stats: Crown Royal - blended Canadian Whisky, 80 proof, $25
Crown Royal Black - blended Canadian Whisky, 90 proof, $30
I've always considered Crown Royal to be the king of Canadian whisky, but there really weren't any other Canadian whiskies that I even considered, so I guess that doesn't mean too much. The lineup from Crown Royal has slowly grown over the years, with the addition of the Black last year bringing the total up to 5. I tasted the Extra Rare (XR) a few years ago, and wasn't too impressed. I don't have access to any right now, and I'm not going to hunt down a $100+ bottle of something that I don't really like just for the sake of comparison. So tonight I'll check out the standard Crown and the Black, my next post will cover the Reserve and the Cask No. 16.
The flagship Crown Royal (sometimes referred to as the Deluxe) has a medium amber hue and pleasant nose. On the palate, it is smooth and well balanced, with a surprisingly long finish. It definitely has some Bourbon-like qualities, similar to a fairly mild Bourbon, but with a bit less sweetness. Most of the flavor comes on late, but it hangs on for quite a while with nice spice notes. While many whiskies with long finishes have great complexity and meander through a spectrum of flavors as they linger on, that is not the case here. I hate to make up words, but I'm at a loss, so I'll have to call it mono-flavorisitic. But I like the flavor, that's really not such a bad thing. While I consider it to be fairly mild, it does have enough backbone to stand own its own and be sipped straight. Maybe not my first choice of beverage, but if I was at a bar with a limited selection, I'd be happy to have this as an option.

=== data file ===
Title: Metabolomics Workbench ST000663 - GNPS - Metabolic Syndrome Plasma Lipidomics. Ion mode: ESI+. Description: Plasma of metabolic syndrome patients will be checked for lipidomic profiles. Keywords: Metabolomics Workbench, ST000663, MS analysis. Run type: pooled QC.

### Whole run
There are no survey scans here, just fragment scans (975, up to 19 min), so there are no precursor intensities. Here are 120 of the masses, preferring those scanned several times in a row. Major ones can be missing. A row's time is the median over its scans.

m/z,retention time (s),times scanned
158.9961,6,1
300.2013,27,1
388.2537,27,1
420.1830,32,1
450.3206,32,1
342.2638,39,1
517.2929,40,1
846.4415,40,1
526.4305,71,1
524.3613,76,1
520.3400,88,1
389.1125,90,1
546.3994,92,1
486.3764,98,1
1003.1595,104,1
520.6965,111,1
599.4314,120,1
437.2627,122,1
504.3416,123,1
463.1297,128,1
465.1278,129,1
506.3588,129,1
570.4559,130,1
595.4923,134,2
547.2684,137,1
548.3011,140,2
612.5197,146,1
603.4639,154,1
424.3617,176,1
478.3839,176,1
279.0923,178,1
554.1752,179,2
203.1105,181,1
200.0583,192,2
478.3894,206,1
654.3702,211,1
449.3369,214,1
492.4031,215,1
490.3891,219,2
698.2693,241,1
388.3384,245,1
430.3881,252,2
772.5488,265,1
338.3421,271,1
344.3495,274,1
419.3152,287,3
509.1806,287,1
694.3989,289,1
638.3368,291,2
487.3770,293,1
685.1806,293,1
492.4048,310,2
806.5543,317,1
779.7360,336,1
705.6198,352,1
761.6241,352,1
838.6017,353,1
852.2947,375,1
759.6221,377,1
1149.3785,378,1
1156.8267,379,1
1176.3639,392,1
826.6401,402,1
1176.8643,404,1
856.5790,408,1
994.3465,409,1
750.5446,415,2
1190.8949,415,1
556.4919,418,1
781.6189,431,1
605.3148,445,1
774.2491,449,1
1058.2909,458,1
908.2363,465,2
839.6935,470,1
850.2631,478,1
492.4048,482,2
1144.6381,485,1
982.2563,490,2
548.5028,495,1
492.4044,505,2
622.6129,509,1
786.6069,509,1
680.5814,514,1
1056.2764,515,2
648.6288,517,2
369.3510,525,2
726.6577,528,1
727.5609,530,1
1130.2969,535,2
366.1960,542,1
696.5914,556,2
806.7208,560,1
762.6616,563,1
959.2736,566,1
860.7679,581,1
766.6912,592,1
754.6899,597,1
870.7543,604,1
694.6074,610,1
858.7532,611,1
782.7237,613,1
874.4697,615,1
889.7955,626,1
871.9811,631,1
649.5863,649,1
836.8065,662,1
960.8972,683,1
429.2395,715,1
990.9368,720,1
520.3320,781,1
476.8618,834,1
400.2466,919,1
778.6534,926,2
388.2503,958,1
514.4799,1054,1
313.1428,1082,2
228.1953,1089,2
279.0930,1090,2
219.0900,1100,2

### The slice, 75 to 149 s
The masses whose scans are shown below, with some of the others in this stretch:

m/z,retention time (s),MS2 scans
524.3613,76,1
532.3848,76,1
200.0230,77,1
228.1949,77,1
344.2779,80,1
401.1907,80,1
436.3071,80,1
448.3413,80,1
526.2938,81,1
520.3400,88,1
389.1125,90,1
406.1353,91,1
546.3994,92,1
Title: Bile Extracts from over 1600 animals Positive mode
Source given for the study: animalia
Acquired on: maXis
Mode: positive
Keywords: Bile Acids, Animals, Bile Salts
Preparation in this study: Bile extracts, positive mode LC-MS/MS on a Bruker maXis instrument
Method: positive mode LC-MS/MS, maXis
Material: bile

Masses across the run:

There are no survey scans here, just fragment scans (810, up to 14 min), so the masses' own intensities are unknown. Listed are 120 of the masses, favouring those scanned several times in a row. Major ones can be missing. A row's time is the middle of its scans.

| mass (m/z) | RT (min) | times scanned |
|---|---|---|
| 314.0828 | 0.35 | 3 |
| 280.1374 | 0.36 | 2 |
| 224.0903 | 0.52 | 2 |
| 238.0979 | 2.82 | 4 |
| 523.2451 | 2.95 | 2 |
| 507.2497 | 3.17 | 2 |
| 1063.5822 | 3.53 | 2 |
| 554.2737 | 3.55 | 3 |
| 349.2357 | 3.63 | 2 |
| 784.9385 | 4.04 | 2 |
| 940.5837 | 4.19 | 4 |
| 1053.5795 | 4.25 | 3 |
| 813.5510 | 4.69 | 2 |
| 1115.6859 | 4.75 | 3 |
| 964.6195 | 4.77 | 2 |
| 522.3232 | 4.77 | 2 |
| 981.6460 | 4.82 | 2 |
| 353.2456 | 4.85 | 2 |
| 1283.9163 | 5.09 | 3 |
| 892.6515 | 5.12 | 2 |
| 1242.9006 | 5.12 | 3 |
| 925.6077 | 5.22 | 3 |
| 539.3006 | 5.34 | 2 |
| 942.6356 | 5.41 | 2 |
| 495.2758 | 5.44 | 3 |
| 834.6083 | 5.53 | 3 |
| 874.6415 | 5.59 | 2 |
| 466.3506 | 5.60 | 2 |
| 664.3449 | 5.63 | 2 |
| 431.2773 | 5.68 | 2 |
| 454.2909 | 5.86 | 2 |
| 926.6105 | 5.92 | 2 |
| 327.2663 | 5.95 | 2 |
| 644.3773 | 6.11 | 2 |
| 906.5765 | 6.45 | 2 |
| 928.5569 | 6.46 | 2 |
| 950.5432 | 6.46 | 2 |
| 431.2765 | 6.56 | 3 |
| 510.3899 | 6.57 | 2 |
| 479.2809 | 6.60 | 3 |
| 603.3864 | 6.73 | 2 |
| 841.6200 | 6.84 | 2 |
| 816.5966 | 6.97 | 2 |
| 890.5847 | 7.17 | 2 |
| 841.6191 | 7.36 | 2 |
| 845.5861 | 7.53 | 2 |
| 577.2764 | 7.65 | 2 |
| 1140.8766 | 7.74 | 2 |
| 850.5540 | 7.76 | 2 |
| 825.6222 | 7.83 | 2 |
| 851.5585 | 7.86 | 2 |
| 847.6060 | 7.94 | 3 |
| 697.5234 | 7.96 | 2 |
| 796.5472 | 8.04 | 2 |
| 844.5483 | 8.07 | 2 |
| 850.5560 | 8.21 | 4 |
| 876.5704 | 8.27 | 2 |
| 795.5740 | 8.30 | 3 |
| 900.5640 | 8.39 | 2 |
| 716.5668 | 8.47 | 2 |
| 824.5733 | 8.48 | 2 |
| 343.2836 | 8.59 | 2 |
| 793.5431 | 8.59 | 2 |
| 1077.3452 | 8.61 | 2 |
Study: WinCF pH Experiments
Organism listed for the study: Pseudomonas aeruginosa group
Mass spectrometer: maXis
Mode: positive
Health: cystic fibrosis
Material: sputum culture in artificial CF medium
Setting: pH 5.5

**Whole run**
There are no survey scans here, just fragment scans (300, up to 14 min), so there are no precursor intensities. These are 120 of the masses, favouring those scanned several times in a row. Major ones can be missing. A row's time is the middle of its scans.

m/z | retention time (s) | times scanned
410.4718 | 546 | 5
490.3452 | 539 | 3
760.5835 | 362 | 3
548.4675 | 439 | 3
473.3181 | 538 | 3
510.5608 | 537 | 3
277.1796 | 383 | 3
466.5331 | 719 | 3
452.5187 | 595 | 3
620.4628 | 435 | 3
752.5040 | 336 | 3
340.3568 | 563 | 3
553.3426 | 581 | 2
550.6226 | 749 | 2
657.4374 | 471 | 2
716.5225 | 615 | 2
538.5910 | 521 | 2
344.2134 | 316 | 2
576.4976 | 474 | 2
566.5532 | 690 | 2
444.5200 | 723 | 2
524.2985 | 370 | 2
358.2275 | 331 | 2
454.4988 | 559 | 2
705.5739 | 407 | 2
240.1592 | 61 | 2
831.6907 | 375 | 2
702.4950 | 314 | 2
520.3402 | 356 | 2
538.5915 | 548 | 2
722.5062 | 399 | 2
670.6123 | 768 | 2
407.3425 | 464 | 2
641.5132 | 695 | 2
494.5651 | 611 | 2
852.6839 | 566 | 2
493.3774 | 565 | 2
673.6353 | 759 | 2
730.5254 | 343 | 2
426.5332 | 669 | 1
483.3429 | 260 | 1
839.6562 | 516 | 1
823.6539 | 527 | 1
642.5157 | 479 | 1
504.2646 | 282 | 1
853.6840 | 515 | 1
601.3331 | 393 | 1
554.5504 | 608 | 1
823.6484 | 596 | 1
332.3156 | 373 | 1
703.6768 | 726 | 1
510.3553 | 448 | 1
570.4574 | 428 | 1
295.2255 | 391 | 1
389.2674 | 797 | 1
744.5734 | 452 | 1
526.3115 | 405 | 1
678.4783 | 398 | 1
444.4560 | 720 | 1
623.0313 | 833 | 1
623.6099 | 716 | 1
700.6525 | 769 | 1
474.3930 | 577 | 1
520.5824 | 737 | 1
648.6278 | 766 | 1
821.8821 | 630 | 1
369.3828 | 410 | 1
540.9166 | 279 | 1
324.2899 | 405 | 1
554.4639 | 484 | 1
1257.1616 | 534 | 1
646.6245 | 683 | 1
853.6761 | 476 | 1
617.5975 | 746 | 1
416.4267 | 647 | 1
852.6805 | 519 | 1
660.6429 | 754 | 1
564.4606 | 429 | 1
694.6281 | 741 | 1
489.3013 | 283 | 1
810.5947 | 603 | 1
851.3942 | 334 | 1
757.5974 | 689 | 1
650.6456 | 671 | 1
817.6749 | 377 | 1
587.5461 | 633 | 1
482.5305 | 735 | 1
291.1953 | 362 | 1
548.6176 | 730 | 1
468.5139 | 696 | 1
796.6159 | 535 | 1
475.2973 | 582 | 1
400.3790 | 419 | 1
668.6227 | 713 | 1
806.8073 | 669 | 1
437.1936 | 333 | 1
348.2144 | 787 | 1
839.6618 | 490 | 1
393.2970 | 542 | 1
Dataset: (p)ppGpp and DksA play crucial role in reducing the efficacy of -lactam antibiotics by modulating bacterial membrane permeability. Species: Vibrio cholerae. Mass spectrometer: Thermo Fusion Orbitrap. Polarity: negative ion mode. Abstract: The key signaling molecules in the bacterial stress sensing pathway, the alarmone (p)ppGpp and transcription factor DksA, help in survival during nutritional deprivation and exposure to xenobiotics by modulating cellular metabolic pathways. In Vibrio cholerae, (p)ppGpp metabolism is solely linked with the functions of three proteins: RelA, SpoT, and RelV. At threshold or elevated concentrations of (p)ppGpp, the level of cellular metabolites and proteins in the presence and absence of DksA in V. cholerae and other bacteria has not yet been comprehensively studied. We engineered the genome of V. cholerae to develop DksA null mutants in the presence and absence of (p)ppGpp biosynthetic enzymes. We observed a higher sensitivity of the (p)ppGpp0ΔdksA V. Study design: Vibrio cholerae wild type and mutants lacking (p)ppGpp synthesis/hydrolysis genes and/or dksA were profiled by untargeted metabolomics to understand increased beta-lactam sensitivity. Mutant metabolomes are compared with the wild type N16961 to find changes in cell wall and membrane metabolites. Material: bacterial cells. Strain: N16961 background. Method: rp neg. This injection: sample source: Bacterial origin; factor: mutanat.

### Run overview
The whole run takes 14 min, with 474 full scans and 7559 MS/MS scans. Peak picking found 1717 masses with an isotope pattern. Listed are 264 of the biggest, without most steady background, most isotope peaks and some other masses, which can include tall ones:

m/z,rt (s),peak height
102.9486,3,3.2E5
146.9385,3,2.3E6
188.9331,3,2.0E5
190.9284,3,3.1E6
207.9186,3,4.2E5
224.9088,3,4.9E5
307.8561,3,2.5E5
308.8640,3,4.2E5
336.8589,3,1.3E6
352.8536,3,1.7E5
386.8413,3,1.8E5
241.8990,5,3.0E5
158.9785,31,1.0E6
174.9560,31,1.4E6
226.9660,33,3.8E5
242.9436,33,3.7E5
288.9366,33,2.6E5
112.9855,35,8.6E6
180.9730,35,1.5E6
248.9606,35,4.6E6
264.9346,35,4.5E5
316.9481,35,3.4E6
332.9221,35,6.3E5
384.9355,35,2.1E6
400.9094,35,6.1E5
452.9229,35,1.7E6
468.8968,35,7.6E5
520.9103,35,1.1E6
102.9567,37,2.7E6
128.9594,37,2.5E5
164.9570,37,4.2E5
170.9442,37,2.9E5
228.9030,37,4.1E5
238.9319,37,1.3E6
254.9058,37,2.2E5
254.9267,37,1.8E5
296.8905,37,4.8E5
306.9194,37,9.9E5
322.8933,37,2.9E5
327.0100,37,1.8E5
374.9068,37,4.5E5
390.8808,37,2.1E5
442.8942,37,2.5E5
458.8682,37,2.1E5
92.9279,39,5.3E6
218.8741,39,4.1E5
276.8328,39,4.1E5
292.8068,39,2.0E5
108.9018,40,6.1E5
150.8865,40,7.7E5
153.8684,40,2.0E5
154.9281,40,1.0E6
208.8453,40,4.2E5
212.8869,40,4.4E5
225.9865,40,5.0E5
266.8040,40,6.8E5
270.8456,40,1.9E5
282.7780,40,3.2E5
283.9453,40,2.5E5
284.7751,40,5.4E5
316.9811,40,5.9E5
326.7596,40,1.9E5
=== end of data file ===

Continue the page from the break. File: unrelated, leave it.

Next up is the Crown Black. A darker, bolder, higher proof Crown Royal. The aromas are definitely more potent, but less pleasant. The color is significantly darker, but that could be from a number of factors (caramel coloring, new oak barrels, more heavily charred barrels, being put into the barrel at a lower proof - i.e. more water added before it goes in the barrel and less water added before it goes in the bottle). It has a bit more body than the standard Crown, a more viscous mouth-feel. The flavor comes on stronger and more quickly. There's a bit of sweet maltiness up front, but that gives way to more harsh flavors. The spice notes are there, but they are mingled with unpleasant sooty notes. Late in the finish it gets a bit hot (as in alcohol burn without flavor to balance it). I've certainly tasted worse, but $30 a bottle is a bit pricey for something that I would relegate to mixing with cola. The standard (and less expensive) Crown is more delicate, elegant and most important, drinkable.